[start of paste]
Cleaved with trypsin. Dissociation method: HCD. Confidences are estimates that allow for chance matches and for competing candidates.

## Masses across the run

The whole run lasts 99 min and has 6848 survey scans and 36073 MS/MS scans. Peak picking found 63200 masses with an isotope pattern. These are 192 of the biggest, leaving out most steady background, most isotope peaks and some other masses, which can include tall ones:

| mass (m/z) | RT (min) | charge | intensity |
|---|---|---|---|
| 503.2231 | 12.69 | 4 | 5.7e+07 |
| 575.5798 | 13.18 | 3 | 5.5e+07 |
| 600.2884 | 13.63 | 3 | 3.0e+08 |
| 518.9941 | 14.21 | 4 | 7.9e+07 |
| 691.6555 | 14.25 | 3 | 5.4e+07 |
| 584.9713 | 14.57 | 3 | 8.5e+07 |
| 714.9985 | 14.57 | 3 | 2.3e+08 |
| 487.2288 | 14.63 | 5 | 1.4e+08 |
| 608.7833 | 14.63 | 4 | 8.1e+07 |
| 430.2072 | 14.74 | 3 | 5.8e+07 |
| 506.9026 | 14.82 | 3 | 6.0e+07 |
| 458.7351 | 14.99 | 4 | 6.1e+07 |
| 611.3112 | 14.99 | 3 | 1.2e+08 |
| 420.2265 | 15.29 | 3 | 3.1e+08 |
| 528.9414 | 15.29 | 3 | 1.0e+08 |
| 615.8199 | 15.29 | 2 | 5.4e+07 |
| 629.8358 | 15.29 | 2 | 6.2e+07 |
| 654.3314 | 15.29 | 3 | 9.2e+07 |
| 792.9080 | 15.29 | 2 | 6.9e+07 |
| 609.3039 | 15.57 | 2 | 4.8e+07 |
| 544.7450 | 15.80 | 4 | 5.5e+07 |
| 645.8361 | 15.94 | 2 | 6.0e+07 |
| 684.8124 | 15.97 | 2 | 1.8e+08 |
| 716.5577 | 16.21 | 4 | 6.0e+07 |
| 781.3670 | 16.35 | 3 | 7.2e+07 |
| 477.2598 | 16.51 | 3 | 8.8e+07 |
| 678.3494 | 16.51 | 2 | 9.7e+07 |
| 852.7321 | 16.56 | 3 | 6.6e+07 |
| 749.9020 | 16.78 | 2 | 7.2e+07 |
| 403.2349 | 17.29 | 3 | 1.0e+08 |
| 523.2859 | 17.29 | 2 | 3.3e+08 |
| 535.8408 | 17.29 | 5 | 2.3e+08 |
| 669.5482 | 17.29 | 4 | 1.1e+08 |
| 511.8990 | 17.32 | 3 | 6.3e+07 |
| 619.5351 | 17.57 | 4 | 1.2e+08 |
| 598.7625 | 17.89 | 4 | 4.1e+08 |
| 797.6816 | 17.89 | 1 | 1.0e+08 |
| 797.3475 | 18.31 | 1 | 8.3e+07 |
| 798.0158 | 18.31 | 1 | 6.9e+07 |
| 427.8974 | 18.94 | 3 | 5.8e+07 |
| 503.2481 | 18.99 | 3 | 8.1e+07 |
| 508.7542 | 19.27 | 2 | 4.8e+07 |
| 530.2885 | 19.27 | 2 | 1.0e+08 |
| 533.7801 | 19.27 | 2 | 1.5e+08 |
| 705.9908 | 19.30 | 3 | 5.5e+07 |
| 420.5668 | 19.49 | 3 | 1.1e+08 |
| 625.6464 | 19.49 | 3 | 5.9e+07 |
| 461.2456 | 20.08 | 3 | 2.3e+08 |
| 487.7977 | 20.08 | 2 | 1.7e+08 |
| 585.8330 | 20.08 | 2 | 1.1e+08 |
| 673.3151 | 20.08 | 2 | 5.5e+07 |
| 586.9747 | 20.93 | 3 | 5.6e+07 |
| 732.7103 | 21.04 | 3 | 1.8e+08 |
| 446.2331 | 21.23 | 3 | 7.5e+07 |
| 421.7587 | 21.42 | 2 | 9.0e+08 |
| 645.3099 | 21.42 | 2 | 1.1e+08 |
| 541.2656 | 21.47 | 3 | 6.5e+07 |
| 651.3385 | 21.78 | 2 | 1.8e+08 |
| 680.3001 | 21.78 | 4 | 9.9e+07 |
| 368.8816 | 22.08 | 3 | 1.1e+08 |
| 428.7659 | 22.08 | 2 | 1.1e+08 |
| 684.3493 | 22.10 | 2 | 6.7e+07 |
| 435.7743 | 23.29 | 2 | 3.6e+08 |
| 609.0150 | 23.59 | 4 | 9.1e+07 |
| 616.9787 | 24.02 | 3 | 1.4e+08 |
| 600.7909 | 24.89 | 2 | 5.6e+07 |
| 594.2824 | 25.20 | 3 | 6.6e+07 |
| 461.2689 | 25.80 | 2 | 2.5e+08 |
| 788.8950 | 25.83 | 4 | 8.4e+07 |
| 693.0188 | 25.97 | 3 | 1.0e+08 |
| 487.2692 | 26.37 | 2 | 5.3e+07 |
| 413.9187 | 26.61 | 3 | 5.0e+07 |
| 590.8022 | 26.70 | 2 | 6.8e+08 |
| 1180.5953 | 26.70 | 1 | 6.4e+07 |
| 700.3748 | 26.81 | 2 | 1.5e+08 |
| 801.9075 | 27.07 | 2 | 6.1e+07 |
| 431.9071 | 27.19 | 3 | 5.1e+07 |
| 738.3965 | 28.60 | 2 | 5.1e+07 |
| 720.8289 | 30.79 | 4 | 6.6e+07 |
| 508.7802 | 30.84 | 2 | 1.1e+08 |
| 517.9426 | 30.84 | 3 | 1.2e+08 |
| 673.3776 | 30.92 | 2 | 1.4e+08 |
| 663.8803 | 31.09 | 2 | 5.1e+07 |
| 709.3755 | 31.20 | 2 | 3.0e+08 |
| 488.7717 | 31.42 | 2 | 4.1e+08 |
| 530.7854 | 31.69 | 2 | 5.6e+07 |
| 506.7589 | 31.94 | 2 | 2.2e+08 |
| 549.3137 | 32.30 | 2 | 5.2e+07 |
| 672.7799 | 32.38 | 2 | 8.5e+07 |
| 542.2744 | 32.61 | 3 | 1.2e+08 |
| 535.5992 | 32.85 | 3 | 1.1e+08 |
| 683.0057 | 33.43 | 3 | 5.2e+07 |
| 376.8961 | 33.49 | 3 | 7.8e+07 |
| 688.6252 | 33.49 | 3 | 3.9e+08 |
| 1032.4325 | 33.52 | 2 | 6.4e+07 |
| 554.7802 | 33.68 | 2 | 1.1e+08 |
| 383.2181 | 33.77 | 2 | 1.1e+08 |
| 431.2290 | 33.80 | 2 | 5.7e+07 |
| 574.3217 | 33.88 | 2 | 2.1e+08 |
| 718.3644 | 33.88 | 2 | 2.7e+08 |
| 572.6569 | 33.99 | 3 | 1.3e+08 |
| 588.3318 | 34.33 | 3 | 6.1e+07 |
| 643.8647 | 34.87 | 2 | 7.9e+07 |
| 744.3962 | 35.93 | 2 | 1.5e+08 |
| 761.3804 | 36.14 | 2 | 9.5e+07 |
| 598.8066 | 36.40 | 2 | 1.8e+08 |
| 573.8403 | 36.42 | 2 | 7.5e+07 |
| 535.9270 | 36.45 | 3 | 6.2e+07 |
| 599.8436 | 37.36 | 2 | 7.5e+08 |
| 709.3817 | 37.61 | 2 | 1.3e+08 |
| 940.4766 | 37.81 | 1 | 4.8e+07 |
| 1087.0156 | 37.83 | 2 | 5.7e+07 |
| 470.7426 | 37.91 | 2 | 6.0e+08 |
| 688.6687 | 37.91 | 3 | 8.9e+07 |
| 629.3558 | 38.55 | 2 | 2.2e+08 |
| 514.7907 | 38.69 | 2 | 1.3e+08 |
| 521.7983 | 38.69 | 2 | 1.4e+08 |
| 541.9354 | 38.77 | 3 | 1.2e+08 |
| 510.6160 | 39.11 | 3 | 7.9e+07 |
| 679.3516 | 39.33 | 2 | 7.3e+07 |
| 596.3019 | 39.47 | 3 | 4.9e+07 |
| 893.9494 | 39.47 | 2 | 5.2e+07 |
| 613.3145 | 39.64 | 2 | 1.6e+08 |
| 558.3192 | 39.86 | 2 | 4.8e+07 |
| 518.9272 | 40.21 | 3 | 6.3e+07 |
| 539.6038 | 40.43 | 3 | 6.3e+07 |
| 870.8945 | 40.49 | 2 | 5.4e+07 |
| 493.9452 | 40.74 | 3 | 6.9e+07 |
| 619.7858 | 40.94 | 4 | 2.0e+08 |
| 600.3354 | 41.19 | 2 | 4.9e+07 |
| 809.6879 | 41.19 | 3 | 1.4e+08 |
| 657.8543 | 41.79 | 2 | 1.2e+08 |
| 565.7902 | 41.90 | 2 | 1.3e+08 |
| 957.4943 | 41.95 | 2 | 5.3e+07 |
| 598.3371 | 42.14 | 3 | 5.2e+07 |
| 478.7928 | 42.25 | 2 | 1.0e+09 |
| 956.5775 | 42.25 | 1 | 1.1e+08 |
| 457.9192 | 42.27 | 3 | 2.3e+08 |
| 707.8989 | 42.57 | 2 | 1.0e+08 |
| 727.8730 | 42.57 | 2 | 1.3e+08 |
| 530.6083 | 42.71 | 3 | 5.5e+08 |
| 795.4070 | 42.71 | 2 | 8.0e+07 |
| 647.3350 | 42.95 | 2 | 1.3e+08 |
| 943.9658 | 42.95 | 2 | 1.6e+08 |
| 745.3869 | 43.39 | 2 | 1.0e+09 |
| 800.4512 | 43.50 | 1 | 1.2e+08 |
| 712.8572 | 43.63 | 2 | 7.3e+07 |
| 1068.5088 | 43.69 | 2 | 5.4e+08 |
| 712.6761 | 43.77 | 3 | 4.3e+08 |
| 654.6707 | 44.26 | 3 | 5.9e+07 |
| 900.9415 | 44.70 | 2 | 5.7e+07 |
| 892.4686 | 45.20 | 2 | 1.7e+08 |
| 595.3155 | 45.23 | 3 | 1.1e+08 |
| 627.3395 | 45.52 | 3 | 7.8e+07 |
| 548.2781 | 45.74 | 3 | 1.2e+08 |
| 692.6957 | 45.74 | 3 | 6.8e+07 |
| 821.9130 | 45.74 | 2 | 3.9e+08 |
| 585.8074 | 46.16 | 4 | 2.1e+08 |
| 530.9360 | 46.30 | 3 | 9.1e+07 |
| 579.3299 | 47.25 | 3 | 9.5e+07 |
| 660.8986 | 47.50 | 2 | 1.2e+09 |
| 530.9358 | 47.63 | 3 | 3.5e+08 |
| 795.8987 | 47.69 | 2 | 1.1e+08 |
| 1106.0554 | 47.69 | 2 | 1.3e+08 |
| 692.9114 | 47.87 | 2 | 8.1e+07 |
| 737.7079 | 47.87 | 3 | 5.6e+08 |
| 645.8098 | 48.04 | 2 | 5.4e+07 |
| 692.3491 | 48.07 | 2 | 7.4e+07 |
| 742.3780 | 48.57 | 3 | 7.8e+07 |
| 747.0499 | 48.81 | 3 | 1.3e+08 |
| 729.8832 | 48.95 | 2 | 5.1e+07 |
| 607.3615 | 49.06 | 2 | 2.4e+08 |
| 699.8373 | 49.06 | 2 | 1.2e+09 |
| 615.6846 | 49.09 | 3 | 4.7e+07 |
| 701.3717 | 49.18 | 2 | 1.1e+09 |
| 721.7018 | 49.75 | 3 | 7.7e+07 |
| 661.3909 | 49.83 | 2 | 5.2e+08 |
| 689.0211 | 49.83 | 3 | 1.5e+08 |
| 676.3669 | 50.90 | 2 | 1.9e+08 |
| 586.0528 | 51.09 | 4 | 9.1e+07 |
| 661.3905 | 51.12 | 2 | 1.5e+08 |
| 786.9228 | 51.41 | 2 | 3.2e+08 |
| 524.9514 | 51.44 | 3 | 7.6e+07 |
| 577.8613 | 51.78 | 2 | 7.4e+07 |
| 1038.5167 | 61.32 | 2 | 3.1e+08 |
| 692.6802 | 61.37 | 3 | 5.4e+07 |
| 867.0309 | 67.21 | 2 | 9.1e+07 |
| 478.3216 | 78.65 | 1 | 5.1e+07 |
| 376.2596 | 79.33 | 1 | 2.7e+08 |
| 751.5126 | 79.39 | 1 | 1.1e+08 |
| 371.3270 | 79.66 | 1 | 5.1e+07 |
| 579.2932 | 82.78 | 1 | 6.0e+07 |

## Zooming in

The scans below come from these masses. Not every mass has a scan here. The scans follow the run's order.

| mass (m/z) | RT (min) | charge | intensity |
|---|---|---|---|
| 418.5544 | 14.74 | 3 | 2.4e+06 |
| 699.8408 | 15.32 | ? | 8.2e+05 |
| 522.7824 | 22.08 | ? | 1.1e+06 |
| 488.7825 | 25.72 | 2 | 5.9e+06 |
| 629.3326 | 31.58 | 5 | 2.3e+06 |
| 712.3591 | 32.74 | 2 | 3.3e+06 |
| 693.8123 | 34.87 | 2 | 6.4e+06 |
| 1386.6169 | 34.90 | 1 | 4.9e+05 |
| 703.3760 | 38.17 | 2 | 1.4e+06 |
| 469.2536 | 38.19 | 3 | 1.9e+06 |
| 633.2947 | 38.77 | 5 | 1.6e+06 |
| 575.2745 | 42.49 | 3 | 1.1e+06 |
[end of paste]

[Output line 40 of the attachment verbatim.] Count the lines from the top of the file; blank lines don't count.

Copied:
| 619.5351 | 17.57 | 4 | 1.2e+08 |